The old school flavour of the album is behind much of its charm. ‘The Bike Song’ – co-written by the Zutons’ Dave McCabe and with laid back, but never lazy, vocals from The View’s Kyle Falconer – boasts an almost psychedelic sixties vibe while the warm doo-wop of ‘The Night Last Night’ is brought to glorious life by former Pipette Rose Elinor Dougall. ‘I wanted to get that Frankie Valli And The Four Seasons’ Beggin’ feeling, that really haunting, barbershop-type harmonies over a heavy drum break,’ explains Ronson.

Rose also features on ‘You Gave Me Nothing’, another track co-written by Jonathan of The Drums. Appearing alongside Miike Snow frontman Andrew Wyatt, it’s an anti love song, the tale of a warring couple set in front of an sumptuous eighties synth backdrop. ‘Somebody To Love Me’ is another highlight. Jake Shears of Scissors Sisters, Cathy Dennis, erstwhile Dirty Pretty Thing Anthony Rossomando, and Andrew Wyatt all had a hand in writing what Ronson describes as a ‘bionic’ song. Then he persuaded Boy George, at his most cracked diva-esque, to sing this song of ‘earnest blue-eyed soul’ and a lost club classic with a modern twist. It’d be a mistake not have ‘Record Collection’ in yours.

Mark Ronson & The Busines Intl – Record Collection – Tracklist
1. ‘Bang Bang Bang’ (feat. Q-Tip & MNDR)
2. ‘Lose It (In The End)’ (feat. Ghostface Killah)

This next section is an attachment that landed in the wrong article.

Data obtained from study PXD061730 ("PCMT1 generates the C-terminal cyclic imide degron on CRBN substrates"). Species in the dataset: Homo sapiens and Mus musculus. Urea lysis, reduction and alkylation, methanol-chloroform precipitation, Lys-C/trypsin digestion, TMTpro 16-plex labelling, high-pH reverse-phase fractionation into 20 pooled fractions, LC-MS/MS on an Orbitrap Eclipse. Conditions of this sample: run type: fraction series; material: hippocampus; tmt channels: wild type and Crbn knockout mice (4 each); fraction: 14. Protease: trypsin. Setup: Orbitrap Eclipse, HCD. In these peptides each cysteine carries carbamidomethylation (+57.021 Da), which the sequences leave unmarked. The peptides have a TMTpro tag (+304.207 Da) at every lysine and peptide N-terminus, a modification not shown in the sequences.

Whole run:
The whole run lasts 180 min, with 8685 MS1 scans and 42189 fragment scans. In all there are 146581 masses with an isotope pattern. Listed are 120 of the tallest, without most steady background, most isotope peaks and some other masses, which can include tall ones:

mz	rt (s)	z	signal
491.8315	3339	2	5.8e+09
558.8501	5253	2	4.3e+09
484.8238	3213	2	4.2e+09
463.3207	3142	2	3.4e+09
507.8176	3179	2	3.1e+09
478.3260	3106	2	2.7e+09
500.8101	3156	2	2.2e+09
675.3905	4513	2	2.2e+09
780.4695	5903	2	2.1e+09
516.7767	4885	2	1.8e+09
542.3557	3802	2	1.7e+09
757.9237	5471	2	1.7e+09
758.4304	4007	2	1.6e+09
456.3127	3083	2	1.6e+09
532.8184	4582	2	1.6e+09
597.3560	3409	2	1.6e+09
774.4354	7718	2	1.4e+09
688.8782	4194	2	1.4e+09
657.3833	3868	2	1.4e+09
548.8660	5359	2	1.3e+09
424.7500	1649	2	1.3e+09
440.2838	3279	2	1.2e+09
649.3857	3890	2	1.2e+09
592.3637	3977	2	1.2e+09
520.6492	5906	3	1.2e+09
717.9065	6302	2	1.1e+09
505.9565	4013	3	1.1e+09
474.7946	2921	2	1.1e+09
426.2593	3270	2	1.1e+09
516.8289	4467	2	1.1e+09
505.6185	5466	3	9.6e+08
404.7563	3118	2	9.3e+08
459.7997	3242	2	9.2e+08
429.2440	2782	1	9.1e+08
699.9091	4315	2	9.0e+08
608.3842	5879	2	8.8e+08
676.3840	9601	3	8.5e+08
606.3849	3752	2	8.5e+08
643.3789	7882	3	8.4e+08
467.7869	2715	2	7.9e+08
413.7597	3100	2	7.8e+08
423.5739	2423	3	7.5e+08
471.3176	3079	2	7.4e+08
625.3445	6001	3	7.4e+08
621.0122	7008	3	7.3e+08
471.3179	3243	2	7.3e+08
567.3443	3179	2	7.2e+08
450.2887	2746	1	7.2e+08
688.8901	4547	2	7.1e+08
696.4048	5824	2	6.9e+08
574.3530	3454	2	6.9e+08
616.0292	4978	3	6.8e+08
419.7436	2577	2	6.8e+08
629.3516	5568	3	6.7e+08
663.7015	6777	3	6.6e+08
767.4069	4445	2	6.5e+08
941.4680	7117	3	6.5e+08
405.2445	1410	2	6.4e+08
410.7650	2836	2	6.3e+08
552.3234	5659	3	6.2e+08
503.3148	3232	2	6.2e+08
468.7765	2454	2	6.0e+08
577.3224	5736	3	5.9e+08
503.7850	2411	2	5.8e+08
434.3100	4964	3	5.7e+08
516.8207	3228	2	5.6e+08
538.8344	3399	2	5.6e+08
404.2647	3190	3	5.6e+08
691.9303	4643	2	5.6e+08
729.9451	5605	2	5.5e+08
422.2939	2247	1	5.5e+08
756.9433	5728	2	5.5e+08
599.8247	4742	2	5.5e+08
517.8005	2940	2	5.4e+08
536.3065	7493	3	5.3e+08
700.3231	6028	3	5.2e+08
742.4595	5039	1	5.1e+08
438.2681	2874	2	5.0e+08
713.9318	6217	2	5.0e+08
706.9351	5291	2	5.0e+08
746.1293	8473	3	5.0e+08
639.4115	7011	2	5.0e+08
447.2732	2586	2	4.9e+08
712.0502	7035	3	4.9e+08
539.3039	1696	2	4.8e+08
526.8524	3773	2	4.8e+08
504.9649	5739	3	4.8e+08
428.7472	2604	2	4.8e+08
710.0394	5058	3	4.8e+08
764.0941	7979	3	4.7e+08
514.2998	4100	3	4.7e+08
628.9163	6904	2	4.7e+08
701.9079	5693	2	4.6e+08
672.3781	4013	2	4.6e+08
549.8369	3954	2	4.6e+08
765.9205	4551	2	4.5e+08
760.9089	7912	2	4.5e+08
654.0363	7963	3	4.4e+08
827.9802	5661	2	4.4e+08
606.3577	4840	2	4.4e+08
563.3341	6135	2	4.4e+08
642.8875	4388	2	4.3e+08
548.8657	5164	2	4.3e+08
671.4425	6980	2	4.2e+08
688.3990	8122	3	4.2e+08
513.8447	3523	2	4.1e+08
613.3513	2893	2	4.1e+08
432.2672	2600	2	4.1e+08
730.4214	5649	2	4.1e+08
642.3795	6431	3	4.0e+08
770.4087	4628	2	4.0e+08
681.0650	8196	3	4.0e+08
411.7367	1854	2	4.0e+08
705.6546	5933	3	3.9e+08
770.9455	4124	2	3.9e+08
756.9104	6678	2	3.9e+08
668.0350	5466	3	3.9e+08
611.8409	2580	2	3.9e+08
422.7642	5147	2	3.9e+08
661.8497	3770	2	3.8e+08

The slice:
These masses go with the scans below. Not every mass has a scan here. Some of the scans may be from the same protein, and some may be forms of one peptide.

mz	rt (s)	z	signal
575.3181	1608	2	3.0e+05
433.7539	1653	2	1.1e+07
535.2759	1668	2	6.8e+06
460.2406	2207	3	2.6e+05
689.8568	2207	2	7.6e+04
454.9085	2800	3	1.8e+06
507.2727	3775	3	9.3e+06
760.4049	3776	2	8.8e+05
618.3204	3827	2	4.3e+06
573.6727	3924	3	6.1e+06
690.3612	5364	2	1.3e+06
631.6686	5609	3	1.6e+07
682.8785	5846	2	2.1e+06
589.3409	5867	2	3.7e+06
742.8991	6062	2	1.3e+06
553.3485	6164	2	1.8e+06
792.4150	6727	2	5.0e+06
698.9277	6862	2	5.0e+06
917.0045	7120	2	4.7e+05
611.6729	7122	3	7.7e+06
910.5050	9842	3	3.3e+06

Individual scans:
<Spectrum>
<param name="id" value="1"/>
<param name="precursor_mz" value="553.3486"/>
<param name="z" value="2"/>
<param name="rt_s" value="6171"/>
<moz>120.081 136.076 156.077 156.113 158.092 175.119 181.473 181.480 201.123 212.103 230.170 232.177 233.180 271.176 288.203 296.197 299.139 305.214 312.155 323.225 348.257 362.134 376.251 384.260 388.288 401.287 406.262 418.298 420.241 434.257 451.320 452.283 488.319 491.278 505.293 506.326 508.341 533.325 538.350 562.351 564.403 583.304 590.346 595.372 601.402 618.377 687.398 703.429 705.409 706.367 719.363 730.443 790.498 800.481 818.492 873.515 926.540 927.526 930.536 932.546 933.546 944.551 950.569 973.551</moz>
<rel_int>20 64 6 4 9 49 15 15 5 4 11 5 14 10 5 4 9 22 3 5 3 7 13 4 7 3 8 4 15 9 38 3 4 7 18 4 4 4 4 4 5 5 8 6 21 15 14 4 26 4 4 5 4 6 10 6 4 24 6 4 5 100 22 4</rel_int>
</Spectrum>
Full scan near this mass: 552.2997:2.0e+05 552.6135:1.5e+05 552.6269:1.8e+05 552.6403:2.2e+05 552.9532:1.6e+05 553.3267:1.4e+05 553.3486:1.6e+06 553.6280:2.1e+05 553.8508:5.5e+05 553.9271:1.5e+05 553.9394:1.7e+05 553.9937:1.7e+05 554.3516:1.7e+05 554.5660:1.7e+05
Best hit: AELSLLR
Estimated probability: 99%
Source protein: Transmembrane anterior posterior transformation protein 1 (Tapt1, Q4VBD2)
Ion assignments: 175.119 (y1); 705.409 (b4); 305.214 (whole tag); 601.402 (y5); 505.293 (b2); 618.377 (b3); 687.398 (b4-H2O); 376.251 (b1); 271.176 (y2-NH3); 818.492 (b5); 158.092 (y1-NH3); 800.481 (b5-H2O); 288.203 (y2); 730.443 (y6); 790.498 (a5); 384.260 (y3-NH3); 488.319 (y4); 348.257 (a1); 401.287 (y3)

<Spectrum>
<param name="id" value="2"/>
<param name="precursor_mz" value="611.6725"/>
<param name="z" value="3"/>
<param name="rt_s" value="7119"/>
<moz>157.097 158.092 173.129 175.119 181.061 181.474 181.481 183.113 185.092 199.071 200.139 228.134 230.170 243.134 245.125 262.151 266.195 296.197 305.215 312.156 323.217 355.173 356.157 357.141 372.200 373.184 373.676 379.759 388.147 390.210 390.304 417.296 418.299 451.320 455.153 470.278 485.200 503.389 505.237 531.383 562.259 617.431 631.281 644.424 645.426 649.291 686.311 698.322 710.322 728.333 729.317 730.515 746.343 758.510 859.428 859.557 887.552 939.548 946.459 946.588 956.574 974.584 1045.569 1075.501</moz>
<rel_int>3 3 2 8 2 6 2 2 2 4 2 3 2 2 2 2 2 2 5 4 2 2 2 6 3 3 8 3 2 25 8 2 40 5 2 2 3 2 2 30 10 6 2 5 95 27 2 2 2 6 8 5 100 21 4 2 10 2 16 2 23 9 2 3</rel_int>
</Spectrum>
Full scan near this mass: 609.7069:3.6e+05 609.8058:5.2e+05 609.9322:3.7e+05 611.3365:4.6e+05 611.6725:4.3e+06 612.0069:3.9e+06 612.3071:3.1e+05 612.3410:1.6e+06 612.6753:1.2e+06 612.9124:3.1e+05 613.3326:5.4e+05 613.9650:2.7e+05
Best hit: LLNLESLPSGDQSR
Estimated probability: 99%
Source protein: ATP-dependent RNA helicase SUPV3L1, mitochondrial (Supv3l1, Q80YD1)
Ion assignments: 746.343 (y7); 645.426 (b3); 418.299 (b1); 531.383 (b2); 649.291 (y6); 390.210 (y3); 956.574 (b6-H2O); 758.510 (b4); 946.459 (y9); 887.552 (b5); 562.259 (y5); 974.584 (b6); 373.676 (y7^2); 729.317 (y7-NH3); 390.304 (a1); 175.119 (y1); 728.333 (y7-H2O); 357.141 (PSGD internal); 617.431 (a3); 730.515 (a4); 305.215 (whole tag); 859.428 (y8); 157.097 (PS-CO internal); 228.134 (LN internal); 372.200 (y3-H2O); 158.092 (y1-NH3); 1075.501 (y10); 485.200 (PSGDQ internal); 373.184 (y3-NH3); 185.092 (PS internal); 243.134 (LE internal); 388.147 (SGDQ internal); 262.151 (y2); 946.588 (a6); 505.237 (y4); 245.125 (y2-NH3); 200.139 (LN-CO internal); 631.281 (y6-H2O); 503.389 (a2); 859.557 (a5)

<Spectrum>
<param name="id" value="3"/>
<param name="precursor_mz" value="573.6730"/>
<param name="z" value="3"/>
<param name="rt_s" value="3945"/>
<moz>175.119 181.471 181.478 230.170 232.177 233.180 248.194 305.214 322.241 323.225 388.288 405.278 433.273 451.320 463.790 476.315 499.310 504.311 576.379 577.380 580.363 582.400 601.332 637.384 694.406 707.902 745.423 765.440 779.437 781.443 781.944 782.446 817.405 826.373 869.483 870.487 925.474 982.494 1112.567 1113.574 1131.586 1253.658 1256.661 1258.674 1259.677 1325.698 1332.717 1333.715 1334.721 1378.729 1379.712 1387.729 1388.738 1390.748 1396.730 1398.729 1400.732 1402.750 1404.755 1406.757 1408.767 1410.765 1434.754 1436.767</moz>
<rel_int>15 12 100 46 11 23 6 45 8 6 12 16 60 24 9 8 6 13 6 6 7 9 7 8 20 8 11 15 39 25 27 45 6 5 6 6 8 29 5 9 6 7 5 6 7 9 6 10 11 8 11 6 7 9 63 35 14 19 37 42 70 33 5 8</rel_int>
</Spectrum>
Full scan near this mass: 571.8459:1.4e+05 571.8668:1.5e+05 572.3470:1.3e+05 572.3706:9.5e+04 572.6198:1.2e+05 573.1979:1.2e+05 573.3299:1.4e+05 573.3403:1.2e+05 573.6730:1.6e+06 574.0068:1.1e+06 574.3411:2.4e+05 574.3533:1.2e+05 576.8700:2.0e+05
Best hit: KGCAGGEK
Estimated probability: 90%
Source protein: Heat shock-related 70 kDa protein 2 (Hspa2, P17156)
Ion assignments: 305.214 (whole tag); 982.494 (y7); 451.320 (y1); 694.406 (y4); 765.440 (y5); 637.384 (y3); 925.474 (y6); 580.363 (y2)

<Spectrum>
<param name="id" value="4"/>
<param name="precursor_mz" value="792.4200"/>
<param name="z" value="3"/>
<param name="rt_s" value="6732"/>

3. ‘The Bike Song’ (feat. Kyle Falconer)
4. ‘Somebody To Love Me’ (feat. Boy George)
5. ‘You Gave Me Nothing’ (feat. Andrew Wyatt & Rose Elinor Dougall)
6. ‘The Colour Of Crumar’
7. ‘Glass Mountain Trust’ (feat. D’Angelo)
8. ‘Circuit Breaker’
9. ‘Introducing The Business’
10. ‘Record Collection’ (feat. Simon Le Bon & Wiley
11. ‘Selector’
12. ‘Hey Boy’
13. ‘Missing Words’
14. ‘The Night Last Night’ (feat. Rose Elinor Dougall)


MARK RONSON: ‘Bang Bang Bang’ – new single out 11 July 2010 – LISTEN

The forthcoming, Q-Tip and MNDR-featuring single from Mark Ronson is apparently “Like Van Halen and The Meters had a baby” according to Ronseal himself.
LISTEN to Bang, Bang, Bang feat. Q-Tip here

“Van Halen and The Meters”?! Don’t take the piss. Van Halen and The Go! Team more like. This only sounds like The Meters in the sense that it sounds nothing like The Meters at all. Still, I’ve heard worse. Press guff below video:

(PRESS RELEASE) From the forthcoming album Record Collection, ‘Bang Bang Bang’ sees Mark Ronson doing what he does best – smashing disparate genres and artists into each other headfirst, before standing back and admiring the controlled, party-starting chaos left behind. Featuring the talents of Ronson’s old mucker, rapper Q-Tip, as well as vocals from MNDR, who moonlights as the Yeah Yeah Yeahs’ live keyboard player, the first single from the Mid-Atlantic mastermind’s new album ‘Record Collection’ – the follow up to ‘Version’, which went triple platinum in the UK – is a playground funk triumph.